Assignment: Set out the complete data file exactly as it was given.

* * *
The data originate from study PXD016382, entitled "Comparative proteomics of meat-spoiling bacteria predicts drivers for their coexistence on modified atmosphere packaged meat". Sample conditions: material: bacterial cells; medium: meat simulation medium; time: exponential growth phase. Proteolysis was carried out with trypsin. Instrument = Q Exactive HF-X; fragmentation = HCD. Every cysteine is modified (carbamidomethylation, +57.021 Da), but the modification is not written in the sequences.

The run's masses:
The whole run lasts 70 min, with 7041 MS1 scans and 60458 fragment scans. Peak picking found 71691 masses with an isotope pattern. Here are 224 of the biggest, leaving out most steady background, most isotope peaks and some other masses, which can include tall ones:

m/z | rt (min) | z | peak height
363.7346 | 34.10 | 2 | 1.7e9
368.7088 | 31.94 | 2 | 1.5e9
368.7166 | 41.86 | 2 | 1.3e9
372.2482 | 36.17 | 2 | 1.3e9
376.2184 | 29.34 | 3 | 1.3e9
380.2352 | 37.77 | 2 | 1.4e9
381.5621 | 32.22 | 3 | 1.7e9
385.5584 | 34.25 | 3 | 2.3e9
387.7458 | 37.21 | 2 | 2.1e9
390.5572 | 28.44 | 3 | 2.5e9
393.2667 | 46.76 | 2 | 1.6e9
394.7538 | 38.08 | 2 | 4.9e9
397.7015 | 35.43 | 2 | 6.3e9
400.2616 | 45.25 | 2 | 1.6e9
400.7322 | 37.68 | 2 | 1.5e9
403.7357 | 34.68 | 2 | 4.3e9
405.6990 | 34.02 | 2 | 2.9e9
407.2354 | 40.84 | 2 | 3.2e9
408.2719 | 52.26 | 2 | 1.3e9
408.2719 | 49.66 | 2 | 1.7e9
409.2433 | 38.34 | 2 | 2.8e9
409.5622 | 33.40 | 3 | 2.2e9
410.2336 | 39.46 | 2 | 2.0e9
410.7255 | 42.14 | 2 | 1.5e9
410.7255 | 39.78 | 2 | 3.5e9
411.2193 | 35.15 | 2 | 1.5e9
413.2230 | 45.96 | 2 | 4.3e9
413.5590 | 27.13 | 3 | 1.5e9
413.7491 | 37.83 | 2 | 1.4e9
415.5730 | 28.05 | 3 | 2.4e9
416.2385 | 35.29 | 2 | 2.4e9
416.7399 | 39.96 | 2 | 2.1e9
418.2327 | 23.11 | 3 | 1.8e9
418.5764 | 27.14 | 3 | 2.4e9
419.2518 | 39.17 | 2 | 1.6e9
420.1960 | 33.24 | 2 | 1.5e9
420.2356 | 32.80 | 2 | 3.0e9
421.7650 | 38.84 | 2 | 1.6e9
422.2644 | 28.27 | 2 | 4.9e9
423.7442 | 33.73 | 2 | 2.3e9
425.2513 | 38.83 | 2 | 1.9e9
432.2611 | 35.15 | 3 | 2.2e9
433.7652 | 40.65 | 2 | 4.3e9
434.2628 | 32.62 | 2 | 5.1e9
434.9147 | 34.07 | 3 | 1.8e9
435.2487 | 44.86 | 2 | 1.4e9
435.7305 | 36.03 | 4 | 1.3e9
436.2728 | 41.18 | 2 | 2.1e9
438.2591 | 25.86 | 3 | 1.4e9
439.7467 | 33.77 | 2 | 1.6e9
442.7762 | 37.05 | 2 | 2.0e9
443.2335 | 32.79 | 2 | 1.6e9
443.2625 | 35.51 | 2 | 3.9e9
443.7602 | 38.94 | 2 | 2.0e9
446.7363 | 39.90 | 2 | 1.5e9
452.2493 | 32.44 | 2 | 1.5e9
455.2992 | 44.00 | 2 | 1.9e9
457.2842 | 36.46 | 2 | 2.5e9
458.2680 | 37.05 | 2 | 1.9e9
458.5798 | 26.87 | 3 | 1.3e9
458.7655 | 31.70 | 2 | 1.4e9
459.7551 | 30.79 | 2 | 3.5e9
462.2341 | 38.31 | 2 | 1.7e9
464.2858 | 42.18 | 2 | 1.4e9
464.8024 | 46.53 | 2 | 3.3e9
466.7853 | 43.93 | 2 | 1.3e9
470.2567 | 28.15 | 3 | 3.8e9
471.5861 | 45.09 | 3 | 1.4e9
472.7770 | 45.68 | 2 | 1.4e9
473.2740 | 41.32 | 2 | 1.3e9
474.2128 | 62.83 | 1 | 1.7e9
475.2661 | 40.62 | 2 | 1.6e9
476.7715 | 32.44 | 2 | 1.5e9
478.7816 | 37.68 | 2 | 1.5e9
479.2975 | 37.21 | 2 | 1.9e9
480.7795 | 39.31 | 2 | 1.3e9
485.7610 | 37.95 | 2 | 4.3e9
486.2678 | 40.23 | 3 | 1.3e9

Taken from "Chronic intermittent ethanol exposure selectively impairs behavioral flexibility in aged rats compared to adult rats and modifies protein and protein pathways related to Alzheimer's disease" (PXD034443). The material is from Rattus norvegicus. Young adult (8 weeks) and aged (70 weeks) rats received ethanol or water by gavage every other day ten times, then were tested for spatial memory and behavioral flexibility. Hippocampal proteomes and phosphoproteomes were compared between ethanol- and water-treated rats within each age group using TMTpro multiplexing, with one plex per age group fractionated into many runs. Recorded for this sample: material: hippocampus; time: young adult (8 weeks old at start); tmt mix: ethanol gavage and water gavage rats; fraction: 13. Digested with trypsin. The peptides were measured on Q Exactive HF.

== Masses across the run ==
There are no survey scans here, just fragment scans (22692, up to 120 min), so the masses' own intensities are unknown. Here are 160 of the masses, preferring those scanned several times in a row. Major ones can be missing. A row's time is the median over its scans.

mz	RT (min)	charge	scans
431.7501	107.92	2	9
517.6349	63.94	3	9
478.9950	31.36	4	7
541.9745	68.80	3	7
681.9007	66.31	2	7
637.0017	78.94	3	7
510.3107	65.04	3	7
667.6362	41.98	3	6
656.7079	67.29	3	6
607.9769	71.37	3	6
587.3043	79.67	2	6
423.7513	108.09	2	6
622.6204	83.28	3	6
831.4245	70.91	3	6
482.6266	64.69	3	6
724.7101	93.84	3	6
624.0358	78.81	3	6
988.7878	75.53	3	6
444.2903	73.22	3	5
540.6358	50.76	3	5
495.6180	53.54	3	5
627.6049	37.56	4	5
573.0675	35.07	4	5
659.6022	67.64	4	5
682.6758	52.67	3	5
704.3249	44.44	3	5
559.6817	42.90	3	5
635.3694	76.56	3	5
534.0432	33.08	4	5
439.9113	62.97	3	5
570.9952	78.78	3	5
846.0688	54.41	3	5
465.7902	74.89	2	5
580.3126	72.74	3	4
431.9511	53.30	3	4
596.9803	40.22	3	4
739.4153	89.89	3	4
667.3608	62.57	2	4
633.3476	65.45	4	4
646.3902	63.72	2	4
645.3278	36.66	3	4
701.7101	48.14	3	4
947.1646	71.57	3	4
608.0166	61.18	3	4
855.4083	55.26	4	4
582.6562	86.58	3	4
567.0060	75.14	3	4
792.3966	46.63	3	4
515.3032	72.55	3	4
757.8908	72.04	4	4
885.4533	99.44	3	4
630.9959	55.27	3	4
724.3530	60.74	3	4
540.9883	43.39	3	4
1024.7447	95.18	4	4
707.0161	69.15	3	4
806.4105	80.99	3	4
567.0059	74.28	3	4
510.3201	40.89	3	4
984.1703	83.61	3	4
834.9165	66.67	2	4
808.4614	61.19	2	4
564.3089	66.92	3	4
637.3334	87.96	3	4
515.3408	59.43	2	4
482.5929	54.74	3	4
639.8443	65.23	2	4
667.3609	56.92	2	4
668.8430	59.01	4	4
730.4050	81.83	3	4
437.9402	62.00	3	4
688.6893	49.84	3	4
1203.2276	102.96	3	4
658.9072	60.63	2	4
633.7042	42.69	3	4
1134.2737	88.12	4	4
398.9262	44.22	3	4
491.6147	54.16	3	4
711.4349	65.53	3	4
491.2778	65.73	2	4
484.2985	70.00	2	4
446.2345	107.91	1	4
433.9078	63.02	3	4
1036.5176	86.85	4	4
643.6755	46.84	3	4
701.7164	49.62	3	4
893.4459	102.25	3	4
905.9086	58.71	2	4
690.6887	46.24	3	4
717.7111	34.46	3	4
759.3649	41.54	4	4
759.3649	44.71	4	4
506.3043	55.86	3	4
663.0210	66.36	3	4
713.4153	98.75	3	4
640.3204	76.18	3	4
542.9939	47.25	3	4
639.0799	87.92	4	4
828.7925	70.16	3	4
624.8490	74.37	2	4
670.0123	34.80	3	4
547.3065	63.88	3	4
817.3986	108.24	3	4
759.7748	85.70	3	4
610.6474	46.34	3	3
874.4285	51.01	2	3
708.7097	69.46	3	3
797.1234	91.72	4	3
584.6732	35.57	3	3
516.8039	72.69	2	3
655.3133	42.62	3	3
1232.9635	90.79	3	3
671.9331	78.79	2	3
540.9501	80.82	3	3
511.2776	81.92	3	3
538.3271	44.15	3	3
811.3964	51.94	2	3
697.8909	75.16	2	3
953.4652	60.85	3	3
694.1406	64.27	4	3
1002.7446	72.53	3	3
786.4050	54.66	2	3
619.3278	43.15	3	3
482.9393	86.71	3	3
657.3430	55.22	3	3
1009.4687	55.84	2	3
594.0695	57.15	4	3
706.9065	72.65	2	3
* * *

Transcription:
The data originate from study PXD016382, entitled "Comparative proteomics of meat-spoiling bacteria predicts drivers for their coexistence on modified atmosphere packaged meat". Sample conditions: material: bacterial cells; medium: meat simulation medium; time: exponential growth phase. Proteolysis was carried out with trypsin. Instrument = Q Exactive HF-X; fragmentation = HCD. Every cysteine is modified (carbamidomethylation, +57.021 Da), but the modification is not written in the sequences.

The run's masses:
The whole run lasts 70 min, with 7041 MS1 scans and 60458 fragment scans. Peak picking found 71691 masses with an isotope pattern. Here are 224 of the biggest, leaving out most steady background, most isotope peaks and some other masses, which can include tall ones:

m/z | rt (min) | z | peak height
363.7346 | 34.10 | 2 | 1.7e9
368.7088 | 31.94 | 2 | 1.5e9
368.7166 | 41.86 | 2 | 1.3e9
372.2482 | 36.17 | 2 | 1.3e9
376.2184 | 29.34 | 3 | 1.3e9
380.2352 | 37.77 | 2 | 1.4e9
381.5621 | 32.22 | 3 | 1.7e9
385.5584 | 34.25 | 3 | 2.3e9
387.7458 | 37.21 | 2 | 2.1e9
390.5572 | 28.44 | 3 | 2.5e9
393.2667 | 46.76 | 2 | 1.6e9
394.7538 | 38.08 | 2 | 4.9e9
397.7015 | 35.43 | 2 | 6.3e9
400.2616 | 45.25 | 2 | 1.6e9
400.7322 | 37.68 | 2 | 1.5e9
403.7357 | 34.68 | 2 | 4.3e9
405.6990 | 34.02 | 2 | 2.9e9
407.2354 | 40.84 | 2 | 3.2e9
408.2719 | 52.26 | 2 | 1.3e9
408.2719 | 49.66 | 2 | 1.7e9
409.2433 | 38.34 | 2 | 2.8e9
409.5622 | 33.40 | 3 | 2.2e9
410.2336 | 39.46 | 2 | 2.0e9
410.7255 | 42.14 | 2 | 1.5e9
410.7255 | 39.78 | 2 | 3.5e9
411.2193 | 35.15 | 2 | 1.5e9
413.2230 | 45.96 | 2 | 4.3e9
413.5590 | 27.13 | 3 | 1.5e9
413.7491 | 37.83 | 2 | 1.4e9
415.5730 | 28.05 | 3 | 2.4e9
416.2385 | 35.29 | 2 | 2.4e9
416.7399 | 39.96 | 2 | 2.1e9
418.2327 | 23.11 | 3 | 1.8e9
418.5764 | 27.14 | 3 | 2.4e9
419.2518 | 39.17 | 2 | 1.6e9
420.1960 | 33.24 | 2 | 1.5e9
420.2356 | 32.80 | 2 | 3.0e9
421.7650 | 38.84 | 2 | 1.6e9
422.2644 | 28.27 | 2 | 4.9e9
423.7442 | 33.73 | 2 | 2.3e9
425.2513 | 38.83 | 2 | 1.9e9
432.2611 | 35.15 | 3 | 2.2e9
433.7652 | 40.65 | 2 | 4.3e9
434.2628 | 32.62 | 2 | 5.1e9
434.9147 | 34.07 | 3 | 1.8e9
435.2487 | 44.86 | 2 | 1.4e9
435.7305 | 36.03 | 4 | 1.3e9
436.2728 | 41.18 | 2 | 2.1e9
438.2591 | 25.86 | 3 | 1.4e9
439.7467 | 33.77 | 2 | 1.6e9
442.7762 | 37.05 | 2 | 2.0e9
443.2335 | 32.79 | 2 | 1.6e9
443.2625 | 35.51 | 2 | 3.9e9
443.7602 | 38.94 | 2 | 2.0e9
446.7363 | 39.90 | 2 | 1.5e9
452.2493 | 32.44 | 2 | 1.5e9
455.2992 | 44.00 | 2 | 1.9e9
457.2842 | 36.46 | 2 | 2.5e9
458.2680 | 37.05 | 2 | 1.9e9
458.5798 | 26.87 | 3 | 1.3e9
458.7655 | 31.70 | 2 | 1.4e9
459.7551 | 30.79 | 2 | 3.5e9
462.2341 | 38.31 | 2 | 1.7e9
464.2858 | 42.18 | 2 | 1.4e9
464.8024 | 46.53 | 2 | 3.3e9
466.7853 | 43.93 | 2 | 1.3e9
470.2567 | 28.15 | 3 | 3.8e9
471.5861 | 45.09 | 3 | 1.4e9
472.7770 | 45.68 | 2 | 1.4e9
473.2740 | 41.32 | 2 | 1.3e9
474.2128 | 62.83 | 1 | 1.7e9
475.2661 | 40.62 | 2 | 1.6e9
476.7715 | 32.44 | 2 | 1.5e9
478.7816 | 37.68 | 2 | 1.5e9
479.2975 | 37.21 | 2 | 1.9e9
480.7795 | 39.31 | 2 | 1.3e9
485.7610 | 37.95 | 2 | 4.3e9
486.2678 | 40.23 | 3 | 1.3e9

Taken from "Chronic intermittent ethanol exposure selectively impairs behavioral flexibility in aged rats compared to adult rats and modifies protein and protein pathways related to Alzheimer's disease" (PXD034443). The material is from Rattus norvegicus. Young adult (8 weeks) and aged (70 weeks) rats received ethanol or water by gavage every other day ten times, then were tested for spatial memory and behavioral flexibility. Hippocampal proteomes and phosphoproteomes were compared between ethanol- and water-treated rats within each age group using TMTpro multiplexing, with one plex per age group fractionated into many runs. Recorded for this sample: material: hippocampus; time: young adult (8 weeks old at start); tmt mix: ethanol gavage and water gavage rats; fraction: 13. Digested with trypsin. The peptides were measured on Q Exactive HF.

== Masses across the run ==
There are no survey scans here, just fragment scans (22692, up to 120 min), so the masses' own intensities are unknown. Here are 160 of the masses, preferring those scanned several times in a row. Major ones can be missing. A row's time is the median over its scans.

mz	RT (min)	charge	scans
431.7501	107.92	2	9
517.6349	63.94	3	9
478.9950	31.36	4	7
541.9745	68.80	3	7
681.9007	66.31	2	7
637.0017	78.94	3	7
510.3107	65.04	3	7
667.6362	41.98	3	6
656.7079	67.29	3	6
607.9769	71.37	3	6
587.3043	79.67	2	6
423.7513	108.09	2	6
622.6204	83.28	3	6
831.4245	70.91	3	6
482.6266	64.69	3	6
724.7101	93.84	3	6
624.0358	78.81	3	6
988.7878	75.53	3	6
444.2903	73.22	3	5
540.6358	50.76	3	5
495.6180	53.54	3	5
627.6049	37.56	4	5
573.0675	35.07	4	5
659.6022	67.64	4	5
682.6758	52.67	3	5
704.3249	44.44	3	5
559.6817	42.90	3	5
635.3694	76.56	3	5
534.0432	33.08	4	5
439.9113	62.97	3	5
570.9952	78.78	3	5
846.0688	54.41	3	5
465.7902	74.89	2	5
580.3126	72.74	3	4
431.9511	53.30	3	4
596.9803	40.22	3	4
739.4153	89.89	3	4
667.3608	62.57	2	4
633.3476	65.45	4	4
646.3902	63.72	2	4
645.3278	36.66	3	4
701.7101	48.14	3	4
947.1646	71.57	3	4
608.0166	61.18	3	4
855.4083	55.26	4	4
582.6562	86.58	3	4
567.0060	75.14	3	4
792.3966	46.63	3	4
515.3032	72.55	3	4
757.8908	72.04	4	4
885.4533	99.44	3	4
630.9959	55.27	3	4
724.3530	60.74	3	4
540.9883	43.39	3	4
1024.7447	95.18	4	4
707.0161	69.15	3	4
806.4105	80.99	3	4
567.0059	74.28	3	4
510.3201	40.89	3	4
984.1703	83.61	3	4
834.9165	66.67	2	4
808.4614	61.19	2	4
564.3089	66.92	3	4
637.3334	87.96	3	4
515.3408	59.43	2	4
482.5929	54.74	3	4
639.8443	65.23	2	4
667.3609	56.92	2	4
668.8430	59.01	4	4
730.4050	81.83	3	4
437.9402	62.00	3	4
688.6893	49.84	3	4
1203.2276	102.96	3	4
658.9072	60.63	2	4
633.7042	42.69	3	4
1134.2737	88.12	4	4
398.9262	44.22	3	4
491.6147	54.16	3	4
711.4349	65.53	3	4
491.2778	65.73	2	4
484.2985	70.00	2	4
446.2345	107.91	1	4
433.9078	63.02	3	4
1036.5176	86.85	4	4
643.6755	46.84	3	4
701.7164	49.62	3	4
893.4459	102.25	3	4
905.9086	58.71	2	4
690.6887	46.24	3	4
717.7111	34.46	3	4
759.3649	41.54	4	4
759.3649	44.71	4	4
506.3043	55.86	3	4
663.0210	66.36	3	4
713.4153	98.75	3	4
640.3204	76.18	3	4
542.9939	47.25	3	4
639.0799	87.92	4	4
828.7925	70.16	3	4
624.8490	74.37	2	4
670.0123	34.80	3	4
547.3065	63.88	3	4
817.3986	108.24	3	4
759.7748	85.70	3	4
610.6474	46.34	3	3
874.4285	51.01	2	3
708.7097	69.46	3	3
797.1234	91.72	4	3
584.6732	35.57	3	3
516.8039	72.69	2	3
655.3133	42.62	3	3
1232.9635	90.79	3	3
671.9331	78.79	2	3
540.9501	80.82	3	3
511.2776	81.92	3	3
538.3271	44.15	3	3
811.3964	51.94	2	3
697.8909	75.16	2	3
953.4652	60.85	3	3
694.1406	64.27	4	3
1002.7446	72.53	3	3
786.4050	54.66	2	3
619.3278	43.15	3	3
482.9393	86.71	3	3
657.3430	55.22	3	3
1009.4687	55.84	2	3
594.0695	57.15	4	3
706.9065	72.65	2	3